In a memo to Congress, the founder and board chair of America’s most influential conservative legal society proposed a massive court-packing plan that would enable President Donald Trump to fill the judiciary with hundreds of new judges.
The memo, co-authored by law professor and Federalist Society founder Steven G. Calabresi, proposes a monumental expansion of the federal judiciary. It also is not subtle about its motivations. As the memo states in its introduction, a major purpose of this court-packing scheme is “undoing the judicial legacy of President Barack Obama.”
The Federalist Society is a highly influential conservative legal group that plays a significant role in selecting Trump’s judicial nominees. If Calabresi’s court-packing plan were to become law, the Federalist Society would likely have the opportunity to select hundreds of new judges.
As a candidate, Trump told Brietbart radio that if he is elected “we’re going to have great judges, conservative, all picked by the Federalist Society.” The society’s executive vice president, Leonard Leo, plays an especially large role in selecting Supreme Court nominees in Republican administrations. As the New Yorker’s Jeffrey Toobin wrote, “during the Administration of George W. Bush, Leo… played a crucial part in the nominations of John Roberts and Samuel Alito. Now that Gorsuch has been confirmed, Leo is responsible, to a considerable extent, for a third of the Supreme Court.”
The ambition of Calabresi’s memo is, at times, staggering. At one point he proposes doubling or tripling the number of federal appellate court judgeships — claiming that “the optimal number of active circuit court judgeships is at least double the current number of 167 authorized judgeships… and more likely between 2.5x and 3x the current number.” He also proposes adding 185 trial judges to the 673 currently authorized by federal law, though he also acknowledges that such a grand expansion of the federal judicial may not be politically feasible.
The memo also seems to advise members of Congress to argue that this court-packing plan is necessary for politically neutral reasons, such as overworked courts. After a section captioned “Undoing President Barack Obama’s Judicial Legacy,” Calabresi follows up with this paragraph:
One of the most straightforward ways for Republicans to address this problem is to make the case for a new judgeship bill that would enable the President to appoint a sufficient number of new judges that would help to change the balance of power on each of the circuit courts back to a conservative majority. This memorandum helps make that case by focusing on the problem of the federal courts’ caseloads and unpublished opinions.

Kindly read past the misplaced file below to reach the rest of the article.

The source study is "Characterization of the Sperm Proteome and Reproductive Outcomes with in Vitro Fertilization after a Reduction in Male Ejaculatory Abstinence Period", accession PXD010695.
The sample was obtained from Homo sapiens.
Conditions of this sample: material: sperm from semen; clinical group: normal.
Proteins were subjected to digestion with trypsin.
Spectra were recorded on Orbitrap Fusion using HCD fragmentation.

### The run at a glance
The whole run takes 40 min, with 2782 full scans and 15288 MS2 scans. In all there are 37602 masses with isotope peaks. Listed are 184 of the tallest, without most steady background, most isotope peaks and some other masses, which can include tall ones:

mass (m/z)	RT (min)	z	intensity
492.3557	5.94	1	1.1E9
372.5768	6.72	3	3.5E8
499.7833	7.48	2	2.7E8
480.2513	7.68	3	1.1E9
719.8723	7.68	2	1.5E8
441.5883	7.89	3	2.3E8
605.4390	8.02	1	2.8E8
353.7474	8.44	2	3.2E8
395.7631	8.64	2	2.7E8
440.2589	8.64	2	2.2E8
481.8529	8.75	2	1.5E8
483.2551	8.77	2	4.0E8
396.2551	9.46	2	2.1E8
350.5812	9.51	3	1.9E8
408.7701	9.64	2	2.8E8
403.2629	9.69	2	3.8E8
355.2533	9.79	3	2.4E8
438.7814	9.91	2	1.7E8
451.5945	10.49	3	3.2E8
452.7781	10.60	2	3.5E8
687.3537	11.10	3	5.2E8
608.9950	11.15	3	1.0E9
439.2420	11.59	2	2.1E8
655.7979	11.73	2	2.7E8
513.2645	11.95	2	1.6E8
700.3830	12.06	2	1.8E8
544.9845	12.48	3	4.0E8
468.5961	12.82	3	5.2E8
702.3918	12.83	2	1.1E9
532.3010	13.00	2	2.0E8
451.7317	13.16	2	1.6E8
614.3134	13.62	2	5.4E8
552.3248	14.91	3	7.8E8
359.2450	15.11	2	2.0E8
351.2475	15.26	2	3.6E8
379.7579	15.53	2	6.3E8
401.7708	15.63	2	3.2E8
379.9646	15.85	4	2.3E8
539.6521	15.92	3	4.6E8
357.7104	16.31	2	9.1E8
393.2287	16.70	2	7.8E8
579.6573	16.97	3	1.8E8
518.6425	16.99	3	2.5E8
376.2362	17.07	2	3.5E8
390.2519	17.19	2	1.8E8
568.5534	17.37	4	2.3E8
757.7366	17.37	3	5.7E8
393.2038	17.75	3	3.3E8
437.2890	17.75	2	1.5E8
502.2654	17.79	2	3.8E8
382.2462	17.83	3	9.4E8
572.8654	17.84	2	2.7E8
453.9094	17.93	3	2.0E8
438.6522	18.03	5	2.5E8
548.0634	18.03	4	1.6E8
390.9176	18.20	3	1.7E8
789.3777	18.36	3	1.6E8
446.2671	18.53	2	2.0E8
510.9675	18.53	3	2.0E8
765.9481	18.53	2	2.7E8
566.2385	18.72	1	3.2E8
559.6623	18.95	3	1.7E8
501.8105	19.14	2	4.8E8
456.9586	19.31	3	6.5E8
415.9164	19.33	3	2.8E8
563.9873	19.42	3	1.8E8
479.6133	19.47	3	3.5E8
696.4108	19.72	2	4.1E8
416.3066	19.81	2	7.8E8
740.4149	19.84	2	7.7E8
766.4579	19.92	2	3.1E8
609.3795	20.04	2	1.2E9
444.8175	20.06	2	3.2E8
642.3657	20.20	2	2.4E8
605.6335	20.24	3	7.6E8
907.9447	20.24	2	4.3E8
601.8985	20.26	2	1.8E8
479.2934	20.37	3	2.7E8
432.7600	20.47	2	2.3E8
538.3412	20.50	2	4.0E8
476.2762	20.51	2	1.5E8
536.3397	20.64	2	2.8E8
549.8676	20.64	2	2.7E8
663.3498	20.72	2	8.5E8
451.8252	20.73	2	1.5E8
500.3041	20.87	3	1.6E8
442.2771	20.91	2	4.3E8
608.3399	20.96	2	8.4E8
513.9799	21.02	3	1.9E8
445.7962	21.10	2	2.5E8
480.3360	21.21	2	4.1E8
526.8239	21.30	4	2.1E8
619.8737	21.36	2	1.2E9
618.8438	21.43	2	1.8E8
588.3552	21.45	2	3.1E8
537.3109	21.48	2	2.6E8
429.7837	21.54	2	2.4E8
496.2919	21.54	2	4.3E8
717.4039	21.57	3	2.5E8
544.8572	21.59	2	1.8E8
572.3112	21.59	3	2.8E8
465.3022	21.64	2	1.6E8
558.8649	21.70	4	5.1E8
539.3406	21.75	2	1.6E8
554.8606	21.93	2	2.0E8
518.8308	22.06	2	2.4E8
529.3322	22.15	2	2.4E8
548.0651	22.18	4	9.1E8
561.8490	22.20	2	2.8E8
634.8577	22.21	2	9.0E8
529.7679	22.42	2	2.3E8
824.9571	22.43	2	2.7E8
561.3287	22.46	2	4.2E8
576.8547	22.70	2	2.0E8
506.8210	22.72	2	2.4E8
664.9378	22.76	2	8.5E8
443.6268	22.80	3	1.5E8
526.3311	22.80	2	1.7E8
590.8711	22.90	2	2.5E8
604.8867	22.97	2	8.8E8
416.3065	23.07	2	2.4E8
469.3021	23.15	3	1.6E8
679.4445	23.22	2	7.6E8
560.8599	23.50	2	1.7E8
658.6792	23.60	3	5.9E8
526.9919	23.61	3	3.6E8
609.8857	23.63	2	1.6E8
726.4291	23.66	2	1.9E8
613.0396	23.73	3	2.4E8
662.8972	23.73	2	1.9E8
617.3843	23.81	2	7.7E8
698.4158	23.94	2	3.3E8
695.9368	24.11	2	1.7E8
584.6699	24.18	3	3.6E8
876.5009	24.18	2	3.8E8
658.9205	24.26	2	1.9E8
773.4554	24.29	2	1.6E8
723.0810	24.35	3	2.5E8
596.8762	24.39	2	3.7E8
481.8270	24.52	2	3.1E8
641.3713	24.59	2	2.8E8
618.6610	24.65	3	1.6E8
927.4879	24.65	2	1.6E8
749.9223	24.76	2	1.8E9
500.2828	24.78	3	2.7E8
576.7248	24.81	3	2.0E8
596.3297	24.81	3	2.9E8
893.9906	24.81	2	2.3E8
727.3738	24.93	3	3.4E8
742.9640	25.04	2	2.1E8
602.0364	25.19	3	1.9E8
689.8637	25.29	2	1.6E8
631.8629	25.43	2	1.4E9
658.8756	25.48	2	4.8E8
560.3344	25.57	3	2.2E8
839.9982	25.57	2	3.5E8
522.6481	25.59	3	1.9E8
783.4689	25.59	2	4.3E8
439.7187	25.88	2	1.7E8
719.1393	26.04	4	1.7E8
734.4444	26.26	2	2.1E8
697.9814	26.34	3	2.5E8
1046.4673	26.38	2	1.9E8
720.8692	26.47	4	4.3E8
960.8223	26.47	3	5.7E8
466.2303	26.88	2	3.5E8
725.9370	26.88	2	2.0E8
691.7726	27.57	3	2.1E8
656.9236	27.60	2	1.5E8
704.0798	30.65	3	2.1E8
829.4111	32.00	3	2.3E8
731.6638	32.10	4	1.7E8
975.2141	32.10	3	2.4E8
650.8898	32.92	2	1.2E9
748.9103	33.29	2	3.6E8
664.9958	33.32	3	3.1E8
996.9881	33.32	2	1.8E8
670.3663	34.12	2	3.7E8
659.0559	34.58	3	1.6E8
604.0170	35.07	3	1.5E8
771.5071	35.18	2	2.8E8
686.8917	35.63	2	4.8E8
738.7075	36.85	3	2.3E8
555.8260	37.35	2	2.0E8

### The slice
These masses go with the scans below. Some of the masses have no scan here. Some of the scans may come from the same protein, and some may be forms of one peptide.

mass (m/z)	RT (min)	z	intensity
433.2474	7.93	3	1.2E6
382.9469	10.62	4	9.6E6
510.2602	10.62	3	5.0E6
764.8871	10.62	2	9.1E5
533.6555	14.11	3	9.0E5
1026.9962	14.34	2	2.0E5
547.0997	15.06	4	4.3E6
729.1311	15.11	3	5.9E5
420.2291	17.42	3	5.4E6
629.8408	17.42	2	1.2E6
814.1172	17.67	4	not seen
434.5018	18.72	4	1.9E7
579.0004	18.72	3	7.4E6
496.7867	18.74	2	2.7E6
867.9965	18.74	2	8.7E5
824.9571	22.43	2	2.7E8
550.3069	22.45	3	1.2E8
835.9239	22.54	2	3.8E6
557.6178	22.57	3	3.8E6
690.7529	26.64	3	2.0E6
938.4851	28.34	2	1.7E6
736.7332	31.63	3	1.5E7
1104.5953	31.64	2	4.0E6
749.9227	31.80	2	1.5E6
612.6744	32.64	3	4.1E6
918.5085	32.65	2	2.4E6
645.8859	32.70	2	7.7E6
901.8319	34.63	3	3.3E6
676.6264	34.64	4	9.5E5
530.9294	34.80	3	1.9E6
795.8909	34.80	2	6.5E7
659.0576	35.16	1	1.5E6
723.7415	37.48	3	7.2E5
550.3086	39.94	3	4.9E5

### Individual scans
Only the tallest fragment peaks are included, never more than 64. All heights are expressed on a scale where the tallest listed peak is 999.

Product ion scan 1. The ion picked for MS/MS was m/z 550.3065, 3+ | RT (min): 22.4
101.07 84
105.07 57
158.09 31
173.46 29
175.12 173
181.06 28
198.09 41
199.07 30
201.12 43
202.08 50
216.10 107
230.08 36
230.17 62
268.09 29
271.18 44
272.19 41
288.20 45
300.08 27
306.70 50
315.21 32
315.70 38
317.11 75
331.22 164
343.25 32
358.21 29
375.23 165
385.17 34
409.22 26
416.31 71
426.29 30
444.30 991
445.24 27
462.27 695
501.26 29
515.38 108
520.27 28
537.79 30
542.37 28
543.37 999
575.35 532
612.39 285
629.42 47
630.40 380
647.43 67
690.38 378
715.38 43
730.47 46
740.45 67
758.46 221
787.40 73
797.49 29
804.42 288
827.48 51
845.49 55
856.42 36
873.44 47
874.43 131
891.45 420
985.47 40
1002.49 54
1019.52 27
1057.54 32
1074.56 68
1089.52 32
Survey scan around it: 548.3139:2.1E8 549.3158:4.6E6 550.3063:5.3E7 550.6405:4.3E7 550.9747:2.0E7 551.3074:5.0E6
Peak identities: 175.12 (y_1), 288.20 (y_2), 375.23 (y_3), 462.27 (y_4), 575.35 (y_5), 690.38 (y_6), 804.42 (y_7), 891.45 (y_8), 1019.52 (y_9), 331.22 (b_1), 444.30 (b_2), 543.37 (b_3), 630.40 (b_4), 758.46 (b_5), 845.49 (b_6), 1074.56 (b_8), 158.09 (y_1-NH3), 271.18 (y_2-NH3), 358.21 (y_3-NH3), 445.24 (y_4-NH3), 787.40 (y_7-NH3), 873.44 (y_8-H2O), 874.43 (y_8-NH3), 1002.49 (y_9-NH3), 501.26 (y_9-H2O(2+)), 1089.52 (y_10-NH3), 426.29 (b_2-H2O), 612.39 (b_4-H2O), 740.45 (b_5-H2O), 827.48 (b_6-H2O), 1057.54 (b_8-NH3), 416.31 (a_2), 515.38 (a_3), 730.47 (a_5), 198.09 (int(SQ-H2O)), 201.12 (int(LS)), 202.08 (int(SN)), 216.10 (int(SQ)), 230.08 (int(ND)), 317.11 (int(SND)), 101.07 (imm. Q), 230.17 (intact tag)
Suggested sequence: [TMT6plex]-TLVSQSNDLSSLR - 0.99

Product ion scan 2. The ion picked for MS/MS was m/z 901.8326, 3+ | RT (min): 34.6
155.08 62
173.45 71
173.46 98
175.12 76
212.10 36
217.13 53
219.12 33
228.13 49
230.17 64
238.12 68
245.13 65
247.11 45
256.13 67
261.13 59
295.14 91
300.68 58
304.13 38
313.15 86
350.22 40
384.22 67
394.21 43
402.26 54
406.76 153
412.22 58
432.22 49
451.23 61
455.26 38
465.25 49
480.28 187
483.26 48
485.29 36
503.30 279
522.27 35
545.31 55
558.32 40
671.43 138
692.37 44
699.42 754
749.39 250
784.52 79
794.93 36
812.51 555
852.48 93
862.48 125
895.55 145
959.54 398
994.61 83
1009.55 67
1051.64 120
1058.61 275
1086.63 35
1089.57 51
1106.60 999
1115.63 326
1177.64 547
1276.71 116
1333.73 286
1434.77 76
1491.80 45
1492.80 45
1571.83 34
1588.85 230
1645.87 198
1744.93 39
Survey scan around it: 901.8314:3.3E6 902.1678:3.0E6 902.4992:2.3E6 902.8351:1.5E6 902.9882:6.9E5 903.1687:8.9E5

Calabresi’s court-packing scheme would be a bookend to a similar scheme that gave Republicans control of the Supreme Court.
After the death of conservative Justice Antonin Scalia left an evenly divided Court, Senate Republicans effectively reduced the number of justices to eight for more than a year by refusing to confirm anyone to fill the vacant seat until after President Obama left office. “This vacancy should not be filled until we have a new President,” Senate Majority Leader Mitch McConnell declared. Before Election Day, when it appeared that Democratic candidate Hillary Clinton would be the next president, some Senate Republicans indicated that they would also refuse to confirm anyone Clinton nominated to fill the Supreme Court vacancy as well.
Should Calabresi’s plan move forward, it could easily lead to the end of an independent judiciary in the United States. Not only would the plan give Trump — and Trump’s allies in the Federalist Society — tremendous influence over the courts, but it would also open the floodgates to retaliatory efforts by Democrats.
If America holds a free and fair election in 2020, and if Democrats regain control of the government after that election, they would have no incentive not to respond to Calabresi’s proposal with their own court-packing legislation — perhaps even legislation that adds several new justices to the Supreme Court.
Calabresi did not immediately respond to a request for comment about his proposal, or whether he intended to publish it on a publicly available website.